Do you want to study in Denmark?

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Things you should know if you want to study in Denmark


Would you like to study in Denmark? Hey wait….Long time… no see! It’s good to be back. I hope you enjoyed all the guest stories we had so far. Personally, I had great pleasure in reading them. We had stories about Erasmus in Poland, Czech Republic, England, Spain, etc. 


Now, let’s talk about Denmark.


I had plenty of questions about this country, therefore, this article makes it easier for me to offer all the info you need. If you have checked my previous stories, you might remember that I chose to study in Denmark. Therefore, after high school, I came straight to Horsens. (a small city from Denmark with many international students) In case you are also wondering if Denmark is the right choice for you… allow me to give you some information.


Why would you study in Denmark? - The bright side

Let’s see. We actually have plenty of reasons here:

  1. For students from Europe and for the ones participating in exchange programs, higher education is FREE.
  2. You will work with the latest technologies because Denmark is a country very much focused on innovation. You get to learn a lot from them.
  3. Studying means a lot more practice (usually within real-world companies) than reading books and learning words by heart.
  4. As a student, you have plenty of benefits. One of them, during your studies, is SU. Students can receive SU if they get a part-time job and work a certain number of hours per month. This allows them to receive, besides the salary, an SU grant. Check SU.dk and learn more about it before you start.
  5. If you study full time, after you finish, you have the opportunity to receive unemployment benefits. This gives you time and commodity to seek for your dream job.
  6. About 86% of the Danish people speak English as their second language. If you want my opinion, I would say even the oldest lady who sells flowers speaks perfect English in here.
  7. There are many internationals in Denmark. More than you can imagine. Make sure, when you stay in the queue at the supermarket, not to gossip in your own language. Someone might give you some feedback in your own language. 
  8. People are smiling at you for no reason. Most Danes are often positive and open-minded.

Why wouldn't you study in Denmark?

Well, there’s also something in here that you won’t like that much. If you remember, I talked about the weather in Valencia (Spain). They have an average of 320 sunny days per year. In regards to Denmark, I could say that they have almost the same average of 320 days per year, just that here we would be talking about rainy days.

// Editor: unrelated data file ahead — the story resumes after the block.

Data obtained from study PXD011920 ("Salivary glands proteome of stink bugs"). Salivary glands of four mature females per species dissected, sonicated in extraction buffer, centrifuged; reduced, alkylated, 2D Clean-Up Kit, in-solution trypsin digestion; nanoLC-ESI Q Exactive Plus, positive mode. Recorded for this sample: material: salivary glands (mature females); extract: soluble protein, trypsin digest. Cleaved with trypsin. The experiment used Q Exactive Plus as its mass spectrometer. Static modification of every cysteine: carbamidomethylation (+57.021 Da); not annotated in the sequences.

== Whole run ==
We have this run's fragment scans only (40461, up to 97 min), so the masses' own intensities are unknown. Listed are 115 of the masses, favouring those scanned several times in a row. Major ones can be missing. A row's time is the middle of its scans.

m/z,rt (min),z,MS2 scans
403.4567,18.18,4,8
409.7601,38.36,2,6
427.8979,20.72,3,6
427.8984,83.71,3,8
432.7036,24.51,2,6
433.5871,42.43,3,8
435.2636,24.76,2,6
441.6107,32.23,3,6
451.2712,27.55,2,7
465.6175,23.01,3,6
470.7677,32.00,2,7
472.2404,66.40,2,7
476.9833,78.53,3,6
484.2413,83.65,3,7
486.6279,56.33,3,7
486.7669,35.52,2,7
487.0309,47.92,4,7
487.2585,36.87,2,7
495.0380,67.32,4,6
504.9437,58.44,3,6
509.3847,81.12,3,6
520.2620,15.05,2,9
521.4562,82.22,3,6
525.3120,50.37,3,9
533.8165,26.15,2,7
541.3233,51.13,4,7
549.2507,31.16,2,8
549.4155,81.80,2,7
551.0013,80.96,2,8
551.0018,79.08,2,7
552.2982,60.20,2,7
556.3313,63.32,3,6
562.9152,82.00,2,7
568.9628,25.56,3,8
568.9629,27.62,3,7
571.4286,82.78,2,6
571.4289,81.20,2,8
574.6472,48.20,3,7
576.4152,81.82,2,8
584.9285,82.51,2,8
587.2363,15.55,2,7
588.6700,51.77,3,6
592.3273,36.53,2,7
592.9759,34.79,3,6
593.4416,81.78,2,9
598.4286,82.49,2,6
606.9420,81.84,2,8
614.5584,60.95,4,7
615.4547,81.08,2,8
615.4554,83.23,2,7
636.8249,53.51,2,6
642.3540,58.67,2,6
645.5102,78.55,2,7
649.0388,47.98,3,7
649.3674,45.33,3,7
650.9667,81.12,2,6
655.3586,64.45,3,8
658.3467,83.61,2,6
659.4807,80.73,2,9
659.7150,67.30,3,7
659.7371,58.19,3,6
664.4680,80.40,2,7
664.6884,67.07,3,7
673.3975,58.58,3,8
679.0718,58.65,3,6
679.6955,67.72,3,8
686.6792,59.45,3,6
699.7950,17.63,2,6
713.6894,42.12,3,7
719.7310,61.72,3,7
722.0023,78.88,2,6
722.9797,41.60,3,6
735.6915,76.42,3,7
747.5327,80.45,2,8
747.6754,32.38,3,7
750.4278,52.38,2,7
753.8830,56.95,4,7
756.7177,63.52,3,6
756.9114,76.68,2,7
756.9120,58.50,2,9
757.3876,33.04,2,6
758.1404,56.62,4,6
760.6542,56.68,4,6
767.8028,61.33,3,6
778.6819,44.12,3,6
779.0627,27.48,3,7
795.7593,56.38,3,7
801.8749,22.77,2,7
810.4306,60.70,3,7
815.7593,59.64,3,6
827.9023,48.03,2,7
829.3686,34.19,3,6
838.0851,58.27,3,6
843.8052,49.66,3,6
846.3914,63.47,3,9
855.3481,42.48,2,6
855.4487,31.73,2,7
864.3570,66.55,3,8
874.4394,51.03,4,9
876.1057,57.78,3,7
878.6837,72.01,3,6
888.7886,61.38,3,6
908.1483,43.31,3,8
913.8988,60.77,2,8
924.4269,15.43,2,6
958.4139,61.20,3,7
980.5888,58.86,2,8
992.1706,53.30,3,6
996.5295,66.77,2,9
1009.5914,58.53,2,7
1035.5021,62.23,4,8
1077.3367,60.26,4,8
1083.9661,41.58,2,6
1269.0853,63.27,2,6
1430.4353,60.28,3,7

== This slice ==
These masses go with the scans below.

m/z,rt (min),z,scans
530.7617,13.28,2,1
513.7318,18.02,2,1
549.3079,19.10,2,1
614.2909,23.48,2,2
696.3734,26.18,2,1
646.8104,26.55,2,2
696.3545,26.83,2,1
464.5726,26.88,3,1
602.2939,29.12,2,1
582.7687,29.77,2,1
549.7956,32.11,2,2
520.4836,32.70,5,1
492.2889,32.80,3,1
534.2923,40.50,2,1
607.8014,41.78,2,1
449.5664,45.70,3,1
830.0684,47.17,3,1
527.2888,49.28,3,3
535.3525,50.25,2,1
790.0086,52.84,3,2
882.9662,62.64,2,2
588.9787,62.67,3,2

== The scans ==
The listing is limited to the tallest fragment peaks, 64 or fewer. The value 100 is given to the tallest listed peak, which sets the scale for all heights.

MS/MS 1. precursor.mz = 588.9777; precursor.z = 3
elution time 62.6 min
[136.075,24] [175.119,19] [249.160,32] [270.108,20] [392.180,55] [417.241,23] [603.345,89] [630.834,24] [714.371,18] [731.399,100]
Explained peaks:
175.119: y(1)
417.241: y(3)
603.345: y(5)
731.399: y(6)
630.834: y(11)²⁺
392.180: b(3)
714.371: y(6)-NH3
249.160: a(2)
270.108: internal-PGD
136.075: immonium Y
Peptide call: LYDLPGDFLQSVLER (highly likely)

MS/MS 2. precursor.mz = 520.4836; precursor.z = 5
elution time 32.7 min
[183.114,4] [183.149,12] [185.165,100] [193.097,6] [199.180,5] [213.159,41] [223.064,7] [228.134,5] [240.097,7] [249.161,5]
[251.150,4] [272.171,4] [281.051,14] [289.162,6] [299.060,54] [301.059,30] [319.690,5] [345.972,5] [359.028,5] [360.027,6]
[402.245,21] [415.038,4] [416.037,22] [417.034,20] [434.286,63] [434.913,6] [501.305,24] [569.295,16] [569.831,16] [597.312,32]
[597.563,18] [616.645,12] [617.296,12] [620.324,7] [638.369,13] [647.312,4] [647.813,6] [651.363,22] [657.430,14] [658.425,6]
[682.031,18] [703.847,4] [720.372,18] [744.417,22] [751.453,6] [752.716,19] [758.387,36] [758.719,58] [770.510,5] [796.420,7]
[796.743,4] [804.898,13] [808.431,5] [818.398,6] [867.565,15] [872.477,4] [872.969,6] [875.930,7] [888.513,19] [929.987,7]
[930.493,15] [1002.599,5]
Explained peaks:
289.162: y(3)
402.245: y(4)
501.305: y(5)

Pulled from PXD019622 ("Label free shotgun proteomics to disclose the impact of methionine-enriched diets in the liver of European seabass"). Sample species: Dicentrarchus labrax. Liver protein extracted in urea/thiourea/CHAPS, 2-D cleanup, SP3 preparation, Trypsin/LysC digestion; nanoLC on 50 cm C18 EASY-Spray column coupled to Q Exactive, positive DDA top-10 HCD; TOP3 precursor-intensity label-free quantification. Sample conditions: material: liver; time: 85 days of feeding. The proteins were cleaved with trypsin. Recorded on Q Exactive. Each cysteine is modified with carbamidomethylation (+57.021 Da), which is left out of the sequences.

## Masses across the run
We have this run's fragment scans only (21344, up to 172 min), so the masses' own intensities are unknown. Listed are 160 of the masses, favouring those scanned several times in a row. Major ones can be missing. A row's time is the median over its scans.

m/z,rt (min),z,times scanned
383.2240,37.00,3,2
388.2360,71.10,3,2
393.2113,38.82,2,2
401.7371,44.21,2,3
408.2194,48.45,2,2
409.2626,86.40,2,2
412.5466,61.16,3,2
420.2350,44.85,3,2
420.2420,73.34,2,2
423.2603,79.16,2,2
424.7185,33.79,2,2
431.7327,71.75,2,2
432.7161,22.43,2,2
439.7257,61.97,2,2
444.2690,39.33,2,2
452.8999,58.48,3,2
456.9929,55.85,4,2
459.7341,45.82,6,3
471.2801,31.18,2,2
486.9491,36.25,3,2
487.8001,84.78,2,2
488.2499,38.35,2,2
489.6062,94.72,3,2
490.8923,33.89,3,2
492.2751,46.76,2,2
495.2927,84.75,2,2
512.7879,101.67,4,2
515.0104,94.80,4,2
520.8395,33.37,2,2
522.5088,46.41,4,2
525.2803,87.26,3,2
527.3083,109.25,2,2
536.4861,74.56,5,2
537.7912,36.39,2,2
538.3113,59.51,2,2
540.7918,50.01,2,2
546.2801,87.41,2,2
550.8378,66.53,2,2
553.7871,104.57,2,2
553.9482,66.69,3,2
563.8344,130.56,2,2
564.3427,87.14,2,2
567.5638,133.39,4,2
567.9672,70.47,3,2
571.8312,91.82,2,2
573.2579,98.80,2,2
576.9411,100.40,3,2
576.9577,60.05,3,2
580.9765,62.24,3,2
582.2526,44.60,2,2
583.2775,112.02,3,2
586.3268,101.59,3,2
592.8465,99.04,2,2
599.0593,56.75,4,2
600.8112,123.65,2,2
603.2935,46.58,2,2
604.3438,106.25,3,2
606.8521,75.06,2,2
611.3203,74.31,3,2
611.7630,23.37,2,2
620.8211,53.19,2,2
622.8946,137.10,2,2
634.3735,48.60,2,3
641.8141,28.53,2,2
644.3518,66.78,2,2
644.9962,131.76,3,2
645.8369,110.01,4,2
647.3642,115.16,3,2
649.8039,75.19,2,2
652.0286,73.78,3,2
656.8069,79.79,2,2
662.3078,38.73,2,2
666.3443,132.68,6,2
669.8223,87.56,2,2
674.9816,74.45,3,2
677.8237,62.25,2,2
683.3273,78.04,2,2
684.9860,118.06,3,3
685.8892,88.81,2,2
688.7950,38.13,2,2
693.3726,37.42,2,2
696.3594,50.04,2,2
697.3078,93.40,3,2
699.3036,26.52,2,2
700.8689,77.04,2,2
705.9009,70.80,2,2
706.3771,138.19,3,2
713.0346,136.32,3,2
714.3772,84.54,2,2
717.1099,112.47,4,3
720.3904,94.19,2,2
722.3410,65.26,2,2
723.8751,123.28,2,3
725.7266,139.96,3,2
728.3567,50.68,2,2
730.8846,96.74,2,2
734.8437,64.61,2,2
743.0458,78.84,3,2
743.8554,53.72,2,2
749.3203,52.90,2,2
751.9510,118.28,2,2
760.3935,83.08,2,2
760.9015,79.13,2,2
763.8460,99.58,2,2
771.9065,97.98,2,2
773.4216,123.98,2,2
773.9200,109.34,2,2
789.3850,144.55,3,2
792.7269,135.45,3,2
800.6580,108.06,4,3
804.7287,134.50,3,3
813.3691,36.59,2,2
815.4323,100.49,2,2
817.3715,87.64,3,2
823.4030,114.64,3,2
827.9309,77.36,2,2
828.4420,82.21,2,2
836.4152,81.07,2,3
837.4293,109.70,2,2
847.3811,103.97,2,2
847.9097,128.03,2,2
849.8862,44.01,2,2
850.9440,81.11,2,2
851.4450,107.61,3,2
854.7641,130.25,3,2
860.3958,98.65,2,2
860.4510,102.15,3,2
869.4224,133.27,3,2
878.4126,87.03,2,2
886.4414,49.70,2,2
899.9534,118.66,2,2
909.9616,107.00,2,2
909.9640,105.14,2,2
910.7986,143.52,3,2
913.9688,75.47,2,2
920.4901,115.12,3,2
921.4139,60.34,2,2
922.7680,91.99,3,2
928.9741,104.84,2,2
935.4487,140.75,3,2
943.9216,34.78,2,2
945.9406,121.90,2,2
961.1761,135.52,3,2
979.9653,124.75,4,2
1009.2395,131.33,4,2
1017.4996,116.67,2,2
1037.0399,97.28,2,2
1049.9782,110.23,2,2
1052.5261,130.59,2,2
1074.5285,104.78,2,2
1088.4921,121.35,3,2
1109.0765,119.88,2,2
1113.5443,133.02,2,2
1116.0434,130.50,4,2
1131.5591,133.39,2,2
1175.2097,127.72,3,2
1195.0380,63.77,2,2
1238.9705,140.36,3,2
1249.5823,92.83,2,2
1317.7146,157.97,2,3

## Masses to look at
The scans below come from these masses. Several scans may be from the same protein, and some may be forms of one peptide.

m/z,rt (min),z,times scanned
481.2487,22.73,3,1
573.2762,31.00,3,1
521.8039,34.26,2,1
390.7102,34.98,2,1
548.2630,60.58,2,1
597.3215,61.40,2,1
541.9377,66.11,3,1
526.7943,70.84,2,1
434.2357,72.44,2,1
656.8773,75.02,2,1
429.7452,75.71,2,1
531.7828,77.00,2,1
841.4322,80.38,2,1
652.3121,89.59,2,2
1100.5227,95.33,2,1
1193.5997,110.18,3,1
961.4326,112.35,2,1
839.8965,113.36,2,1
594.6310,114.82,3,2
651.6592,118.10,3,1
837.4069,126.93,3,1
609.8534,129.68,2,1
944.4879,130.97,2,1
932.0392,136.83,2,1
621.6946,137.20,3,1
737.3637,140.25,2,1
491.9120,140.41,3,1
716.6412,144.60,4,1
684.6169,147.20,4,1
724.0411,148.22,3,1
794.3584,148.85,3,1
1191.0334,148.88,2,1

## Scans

The weather can also change a lot in one day. To give you an example I will tell you a short story.

 In one of the days from my first year, I woke up and saw that it was super sunny and hot outside. I thought I will sleep a bit more and after that, I will go to get some tan. I woke up after 2 hours and when I looked outside it was already a lot of snow. Later on, it started raining. For me, it was the first time experiencing such radical weather changes in such a short period. As you see, it marked me because I can remember as if it was yesterday.


Before you come to study in Denmark, I recommend you to consider the following:


  1. Get at least two umbrellas in your luggage. You will forget them somewhere for sure but still have at least two prepared.
  2. Don’t take high hills and dress like a princess for parties. You will find someone to drop their glass on your shoes or clothes. What you need to understand is that there is a big difference between the Latin style parties and the Viking style parties.
  3. Learn Danish! You have
    the chance to study Danish for free for 3 years. Therefore, when you come to
    Denmark, search for info about how to get started and GO AHEAD. By learning
    Danish, your chances increase a lot if you decide to stay in Denmark and get a
    full-time job. (Cool fact: Danish is in top 5 most difficult languages to learn. I’m sure you will be pretty proud if you get to know it and your CV will look good with the red flag on it.

  4. Try to adapt fast with the Danish crowns (Dkk). If in your country, coins have an almost insignificant value, in Denmark, they have a coin that values about 3 euros. You should know that if you come from a country that has the “keep the change” mentality when buying something.

Lesson’s for today. Every country has it’s pros and cons. If you are focused on personal and professional development, Denmark is for you. Even if the weather is not the best…I believe the opportunities can cover the rest. 😉 


Have a super nice weekend!!!


P.S. Follow @erasmusweekly on Instagram for more fun and graphics.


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